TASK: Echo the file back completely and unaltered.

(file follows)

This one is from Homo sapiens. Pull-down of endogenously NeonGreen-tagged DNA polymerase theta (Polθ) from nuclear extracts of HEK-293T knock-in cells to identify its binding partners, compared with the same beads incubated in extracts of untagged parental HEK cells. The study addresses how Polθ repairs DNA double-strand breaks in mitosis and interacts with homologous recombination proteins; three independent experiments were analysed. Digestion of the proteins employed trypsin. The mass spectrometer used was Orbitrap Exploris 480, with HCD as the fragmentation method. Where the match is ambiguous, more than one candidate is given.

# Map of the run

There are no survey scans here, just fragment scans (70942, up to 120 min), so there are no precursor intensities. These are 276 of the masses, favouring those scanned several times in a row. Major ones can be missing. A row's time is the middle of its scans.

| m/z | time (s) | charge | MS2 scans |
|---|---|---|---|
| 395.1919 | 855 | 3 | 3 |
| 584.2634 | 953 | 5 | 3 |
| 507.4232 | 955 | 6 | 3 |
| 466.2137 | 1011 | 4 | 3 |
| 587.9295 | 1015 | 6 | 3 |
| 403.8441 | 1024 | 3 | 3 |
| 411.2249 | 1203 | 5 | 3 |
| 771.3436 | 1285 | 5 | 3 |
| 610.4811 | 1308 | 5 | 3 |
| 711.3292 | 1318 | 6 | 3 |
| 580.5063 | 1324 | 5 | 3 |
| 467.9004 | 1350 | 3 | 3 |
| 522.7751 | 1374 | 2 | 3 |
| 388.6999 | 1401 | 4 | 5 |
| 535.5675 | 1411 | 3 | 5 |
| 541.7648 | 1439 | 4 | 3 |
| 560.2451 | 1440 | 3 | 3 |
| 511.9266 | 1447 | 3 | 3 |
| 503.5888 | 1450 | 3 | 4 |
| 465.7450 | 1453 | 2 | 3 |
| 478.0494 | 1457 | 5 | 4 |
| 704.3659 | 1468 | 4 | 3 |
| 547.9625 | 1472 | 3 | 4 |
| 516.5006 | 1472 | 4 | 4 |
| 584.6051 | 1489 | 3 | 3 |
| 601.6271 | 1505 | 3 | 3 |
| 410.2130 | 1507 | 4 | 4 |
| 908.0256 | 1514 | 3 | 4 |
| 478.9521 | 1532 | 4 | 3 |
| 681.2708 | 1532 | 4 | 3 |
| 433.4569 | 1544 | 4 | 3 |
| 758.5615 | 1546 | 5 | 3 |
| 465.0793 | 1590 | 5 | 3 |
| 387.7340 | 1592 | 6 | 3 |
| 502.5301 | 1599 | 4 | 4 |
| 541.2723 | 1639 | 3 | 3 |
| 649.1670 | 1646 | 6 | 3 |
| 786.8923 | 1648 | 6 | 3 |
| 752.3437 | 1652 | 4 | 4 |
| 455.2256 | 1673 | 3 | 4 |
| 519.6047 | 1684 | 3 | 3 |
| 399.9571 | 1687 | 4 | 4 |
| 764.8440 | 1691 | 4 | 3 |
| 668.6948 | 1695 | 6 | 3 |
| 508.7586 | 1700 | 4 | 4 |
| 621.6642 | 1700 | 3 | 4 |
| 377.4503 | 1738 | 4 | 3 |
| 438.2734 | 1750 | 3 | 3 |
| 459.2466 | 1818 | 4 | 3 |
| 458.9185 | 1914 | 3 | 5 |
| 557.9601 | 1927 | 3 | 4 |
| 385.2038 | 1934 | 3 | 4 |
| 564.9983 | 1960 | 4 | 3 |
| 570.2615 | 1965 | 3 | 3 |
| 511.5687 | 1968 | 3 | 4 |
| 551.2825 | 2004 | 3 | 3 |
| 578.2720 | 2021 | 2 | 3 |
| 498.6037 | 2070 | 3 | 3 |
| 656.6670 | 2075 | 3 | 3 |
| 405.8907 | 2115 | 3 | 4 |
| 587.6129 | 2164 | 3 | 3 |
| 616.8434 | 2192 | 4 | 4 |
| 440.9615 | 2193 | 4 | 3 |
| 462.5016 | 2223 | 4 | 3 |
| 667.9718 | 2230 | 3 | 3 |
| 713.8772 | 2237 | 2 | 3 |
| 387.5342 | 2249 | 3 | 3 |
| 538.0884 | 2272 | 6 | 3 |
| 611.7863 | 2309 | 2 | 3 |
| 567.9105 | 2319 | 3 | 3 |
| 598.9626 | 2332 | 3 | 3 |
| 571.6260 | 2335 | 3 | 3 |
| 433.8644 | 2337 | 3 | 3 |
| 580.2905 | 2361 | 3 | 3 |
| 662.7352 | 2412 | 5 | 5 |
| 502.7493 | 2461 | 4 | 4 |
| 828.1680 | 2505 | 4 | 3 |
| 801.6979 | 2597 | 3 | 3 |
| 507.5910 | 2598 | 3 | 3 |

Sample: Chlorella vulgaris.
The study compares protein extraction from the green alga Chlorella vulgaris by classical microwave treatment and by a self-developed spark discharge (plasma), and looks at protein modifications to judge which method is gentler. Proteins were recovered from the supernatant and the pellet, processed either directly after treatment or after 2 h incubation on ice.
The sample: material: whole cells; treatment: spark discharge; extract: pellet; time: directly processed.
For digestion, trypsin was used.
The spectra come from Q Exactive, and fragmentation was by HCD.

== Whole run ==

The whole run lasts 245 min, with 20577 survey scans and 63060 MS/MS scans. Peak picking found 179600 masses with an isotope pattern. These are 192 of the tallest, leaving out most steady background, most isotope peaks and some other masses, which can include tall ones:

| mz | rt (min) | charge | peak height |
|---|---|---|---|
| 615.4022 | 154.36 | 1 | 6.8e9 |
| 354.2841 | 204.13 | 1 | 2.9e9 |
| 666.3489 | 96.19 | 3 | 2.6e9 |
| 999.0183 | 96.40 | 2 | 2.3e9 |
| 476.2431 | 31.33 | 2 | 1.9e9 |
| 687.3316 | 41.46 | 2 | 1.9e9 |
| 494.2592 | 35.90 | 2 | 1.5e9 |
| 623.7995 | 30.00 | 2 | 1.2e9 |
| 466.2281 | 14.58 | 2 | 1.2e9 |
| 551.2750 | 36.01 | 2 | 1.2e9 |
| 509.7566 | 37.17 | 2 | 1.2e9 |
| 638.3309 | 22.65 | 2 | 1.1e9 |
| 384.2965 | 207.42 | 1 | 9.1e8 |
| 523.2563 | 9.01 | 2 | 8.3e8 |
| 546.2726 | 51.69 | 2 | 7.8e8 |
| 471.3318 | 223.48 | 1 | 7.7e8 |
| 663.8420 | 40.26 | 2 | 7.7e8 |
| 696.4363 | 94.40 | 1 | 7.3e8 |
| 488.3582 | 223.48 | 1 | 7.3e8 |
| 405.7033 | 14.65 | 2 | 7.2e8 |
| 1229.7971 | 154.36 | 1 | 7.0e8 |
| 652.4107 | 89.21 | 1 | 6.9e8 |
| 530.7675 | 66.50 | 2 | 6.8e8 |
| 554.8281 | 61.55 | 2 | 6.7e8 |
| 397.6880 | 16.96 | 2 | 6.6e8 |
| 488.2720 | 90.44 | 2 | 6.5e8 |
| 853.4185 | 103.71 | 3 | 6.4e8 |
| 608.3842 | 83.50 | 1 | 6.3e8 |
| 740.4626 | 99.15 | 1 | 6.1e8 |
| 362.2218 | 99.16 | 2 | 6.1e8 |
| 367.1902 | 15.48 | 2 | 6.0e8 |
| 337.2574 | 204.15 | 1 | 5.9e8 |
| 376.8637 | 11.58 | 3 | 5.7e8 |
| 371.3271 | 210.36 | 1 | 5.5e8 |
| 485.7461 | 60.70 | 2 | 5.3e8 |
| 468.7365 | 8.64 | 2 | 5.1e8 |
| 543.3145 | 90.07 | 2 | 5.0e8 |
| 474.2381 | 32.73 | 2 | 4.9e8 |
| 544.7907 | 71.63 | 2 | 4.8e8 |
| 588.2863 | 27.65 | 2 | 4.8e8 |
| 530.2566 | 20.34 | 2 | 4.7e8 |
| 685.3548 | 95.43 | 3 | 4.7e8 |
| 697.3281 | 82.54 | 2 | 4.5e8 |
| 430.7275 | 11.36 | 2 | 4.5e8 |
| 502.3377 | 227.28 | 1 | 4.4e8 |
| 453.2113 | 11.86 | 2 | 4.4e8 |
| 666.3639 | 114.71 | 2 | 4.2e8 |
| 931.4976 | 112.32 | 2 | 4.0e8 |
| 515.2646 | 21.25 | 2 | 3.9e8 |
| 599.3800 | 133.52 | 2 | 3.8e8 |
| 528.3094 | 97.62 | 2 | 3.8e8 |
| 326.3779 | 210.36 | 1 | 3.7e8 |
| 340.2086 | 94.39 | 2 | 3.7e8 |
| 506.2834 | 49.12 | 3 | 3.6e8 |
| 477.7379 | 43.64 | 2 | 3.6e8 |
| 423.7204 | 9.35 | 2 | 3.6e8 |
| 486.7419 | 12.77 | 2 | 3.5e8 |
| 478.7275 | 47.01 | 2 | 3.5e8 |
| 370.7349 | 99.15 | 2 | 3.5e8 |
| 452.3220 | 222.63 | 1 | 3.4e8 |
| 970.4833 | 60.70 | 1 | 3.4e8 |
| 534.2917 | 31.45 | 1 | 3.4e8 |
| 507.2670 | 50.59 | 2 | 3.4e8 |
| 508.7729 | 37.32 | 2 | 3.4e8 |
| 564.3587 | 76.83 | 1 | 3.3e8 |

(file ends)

This one is from Homo sapiens. Pull-down of endogenously NeonGreen-tagged DNA polymerase theta (Polθ) from nuclear extracts of HEK-293T knock-in cells to identify its binding partners, compared with the same beads incubated in extracts of untagged parental HEK cells. The study addresses how Polθ repairs DNA double-strand breaks in mitosis and interacts with homologous recombination proteins; three independent experiments were analysed. Digestion of the proteins employed trypsin. The mass spectrometer used was Orbitrap Exploris 480, with HCD as the fragmentation method. Where the match is ambiguous, more than one candidate is given.

# Map of the run

There are no survey scans here, just fragment scans (70942, up to 120 min), so there are no precursor intensities. These are 276 of the masses, favouring those scanned several times in a row. Major ones can be missing. A row's time is the middle of its scans.

| m/z | time (s) | charge | MS2 scans |
|---|---|---|---|
| 395.1919 | 855 | 3 | 3 |
| 584.2634 | 953 | 5 | 3 |
| 507.4232 | 955 | 6 | 3 |
| 466.2137 | 1011 | 4 | 3 |
| 587.9295 | 1015 | 6 | 3 |
| 403.8441 | 1024 | 3 | 3 |
| 411.2249 | 1203 | 5 | 3 |
| 771.3436 | 1285 | 5 | 3 |
| 610.4811 | 1308 | 5 | 3 |
| 711.3292 | 1318 | 6 | 3 |
| 580.5063 | 1324 | 5 | 3 |
| 467.9004 | 1350 | 3 | 3 |
| 522.7751 | 1374 | 2 | 3 |
| 388.6999 | 1401 | 4 | 5 |
| 535.5675 | 1411 | 3 | 5 |
| 541.7648 | 1439 | 4 | 3 |
| 560.2451 | 1440 | 3 | 3 |
| 511.9266 | 1447 | 3 | 3 |
| 503.5888 | 1450 | 3 | 4 |
| 465.7450 | 1453 | 2 | 3 |
| 478.0494 | 1457 | 5 | 4 |
| 704.3659 | 1468 | 4 | 3 |
| 547.9625 | 1472 | 3 | 4 |
| 516.5006 | 1472 | 4 | 4 |
| 584.6051 | 1489 | 3 | 3 |
| 601.6271 | 1505 | 3 | 3 |
| 410.2130 | 1507 | 4 | 4 |
| 908.0256 | 1514 | 3 | 4 |
| 478.9521 | 1532 | 4 | 3 |
| 681.2708 | 1532 | 4 | 3 |
| 433.4569 | 1544 | 4 | 3 |
| 758.5615 | 1546 | 5 | 3 |
| 465.0793 | 1590 | 5 | 3 |
| 387.7340 | 1592 | 6 | 3 |
| 502.5301 | 1599 | 4 | 4 |
| 541.2723 | 1639 | 3 | 3 |
| 649.1670 | 1646 | 6 | 3 |
| 786.8923 | 1648 | 6 | 3 |
| 752.3437 | 1652 | 4 | 4 |
| 455.2256 | 1673 | 3 | 4 |
| 519.6047 | 1684 | 3 | 3 |
| 399.9571 | 1687 | 4 | 4 |
| 764.8440 | 1691 | 4 | 3 |
| 668.6948 | 1695 | 6 | 3 |
| 508.7586 | 1700 | 4 | 4 |
| 621.6642 | 1700 | 3 | 4 |
| 377.4503 | 1738 | 4 | 3 |
| 438.2734 | 1750 | 3 | 3 |
| 459.2466 | 1818 | 4 | 3 |
| 458.9185 | 1914 | 3 | 5 |
| 557.9601 | 1927 | 3 | 4 |
| 385.2038 | 1934 | 3 | 4 |
| 564.9983 | 1960 | 4 | 3 |
| 570.2615 | 1965 | 3 | 3 |
| 511.5687 | 1968 | 3 | 4 |
| 551.2825 | 2004 | 3 | 3 |
| 578.2720 | 2021 | 2 | 3 |
| 498.6037 | 2070 | 3 | 3 |
| 656.6670 | 2075 | 3 | 3 |
| 405.8907 | 2115 | 3 | 4 |
| 587.6129 | 2164 | 3 | 3 |
| 616.8434 | 2192 | 4 | 4 |
| 440.9615 | 2193 | 4 | 3 |
| 462.5016 | 2223 | 4 | 3 |
| 667.9718 | 2230 | 3 | 3 |
| 713.8772 | 2237 | 2 | 3 |
| 387.5342 | 2249 | 3 | 3 |
| 538.0884 | 2272 | 6 | 3 |
| 611.7863 | 2309 | 2 | 3 |
| 567.9105 | 2319 | 3 | 3 |
| 598.9626 | 2332 | 3 | 3 |
| 571.6260 | 2335 | 3 | 3 |
| 433.8644 | 2337 | 3 | 3 |
| 580.2905 | 2361 | 3 | 3 |
| 662.7352 | 2412 | 5 | 5 |
| 502.7493 | 2461 | 4 | 4 |
| 828.1680 | 2505 | 4 | 3 |
| 801.6979 | 2597 | 3 | 3 |
| 507.5910 | 2598 | 3 | 3 |

Sample: Chlorella vulgaris.
The study compares protein extraction from the green alga Chlorella vulgaris by classical microwave treatment and by a self-developed spark discharge (plasma), and looks at protein modifications to judge which method is gentler. Proteins were recovered from the supernatant and the pellet, processed either directly after treatment or after 2 h incubation on ice.
The sample: material: whole cells; treatment: spark discharge; extract: pellet; time: directly processed.
For digestion, trypsin was used.
The spectra come from Q Exactive, and fragmentation was by HCD.

== Whole run ==

The whole run lasts 245 min, with 20577 survey scans and 63060 MS/MS scans. Peak picking found 179600 masses with an isotope pattern. These are 192 of the tallest, leaving out most steady background, most isotope peaks and some other masses, which can include tall ones:

| mz | rt (min) | charge | peak height |
|---|---|---|---|
| 615.4022 | 154.36 | 1 | 6.8e9 |
| 354.2841 | 204.13 | 1 | 2.9e9 |
| 666.3489 | 96.19 | 3 | 2.6e9 |
| 999.0183 | 96.40 | 2 | 2.3e9 |
| 476.2431 | 31.33 | 2 | 1.9e9 |
| 687.3316 | 41.46 | 2 | 1.9e9 |
| 494.2592 | 35.90 | 2 | 1.5e9 |
| 623.7995 | 30.00 | 2 | 1.2e9 |
| 466.2281 | 14.58 | 2 | 1.2e9 |
| 551.2750 | 36.01 | 2 | 1.2e9 |
| 509.7566 | 37.17 | 2 | 1.2e9 |
| 638.3309 | 22.65 | 2 | 1.1e9 |
| 384.2965 | 207.42 | 1 | 9.1e8 |
| 523.2563 | 9.01 | 2 | 8.3e8 |
| 546.2726 | 51.69 | 2 | 7.8e8 |
| 471.3318 | 223.48 | 1 | 7.7e8 |
| 663.8420 | 40.26 | 2 | 7.7e8 |
| 696.4363 | 94.40 | 1 | 7.3e8 |
| 488.3582 | 223.48 | 1 | 7.3e8 |
| 405.7033 | 14.65 | 2 | 7.2e8 |
| 1229.7971 | 154.36 | 1 | 7.0e8 |
| 652.4107 | 89.21 | 1 | 6.9e8 |
| 530.7675 | 66.50 | 2 | 6.8e8 |
| 554.8281 | 61.55 | 2 | 6.7e8 |
| 397.6880 | 16.96 | 2 | 6.6e8 |
| 488.2720 | 90.44 | 2 | 6.5e8 |
| 853.4185 | 103.71 | 3 | 6.4e8 |
| 608.3842 | 83.50 | 1 | 6.3e8 |
| 740.4626 | 99.15 | 1 | 6.1e8 |
| 362.2218 | 99.16 | 2 | 6.1e8 |
| 367.1902 | 15.48 | 2 | 6.0e8 |
| 337.2574 | 204.15 | 1 | 5.9e8 |
| 376.8637 | 11.58 | 3 | 5.7e8 |
| 371.3271 | 210.36 | 1 | 5.5e8 |
| 485.7461 | 60.70 | 2 | 5.3e8 |
| 468.7365 | 8.64 | 2 | 5.1e8 |
| 543.3145 | 90.07 | 2 | 5.0e8 |
| 474.2381 | 32.73 | 2 | 4.9e8 |
| 544.7907 | 71.63 | 2 | 4.8e8 |
| 588.2863 | 27.65 | 2 | 4.8e8 |
| 530.2566 | 20.34 | 2 | 4.7e8 |
| 685.3548 | 95.43 | 3 | 4.7e8 |
| 697.3281 | 82.54 | 2 | 4.5e8 |
| 430.7275 | 11.36 | 2 | 4.5e8 |
| 502.3377 | 227.28 | 1 | 4.4e8 |
| 453.2113 | 11.86 | 2 | 4.4e8 |
| 666.3639 | 114.71 | 2 | 4.2e8 |
| 931.4976 | 112.32 | 2 | 4.0e8 |
| 515.2646 | 21.25 | 2 | 3.9e8 |
| 599.3800 | 133.52 | 2 | 3.8e8 |
| 528.3094 | 97.62 | 2 | 3.8e8 |
| 326.3779 | 210.36 | 1 | 3.7e8 |
| 340.2086 | 94.39 | 2 | 3.7e8 |
| 506.2834 | 49.12 | 3 | 3.6e8 |
| 477.7379 | 43.64 | 2 | 3.6e8 |
| 423.7204 | 9.35 | 2 | 3.6e8 |
| 486.7419 | 12.77 | 2 | 3.5e8 |
| 478.7275 | 47.01 | 2 | 3.5e8 |
| 370.7349 | 99.15 | 2 | 3.5e8 |
| 452.3220 | 222.63 | 1 | 3.4e8 |
| 970.4833 | 60.70 | 1 | 3.4e8 |
| 534.2917 | 31.45 | 1 | 3.4e8 |
| 507.2670 | 50.59 | 2 | 3.4e8 |
| 508.7729 | 37.32 | 2 | 3.4e8 |
| 564.3587 | 76.83 | 1 | 3.3e8 |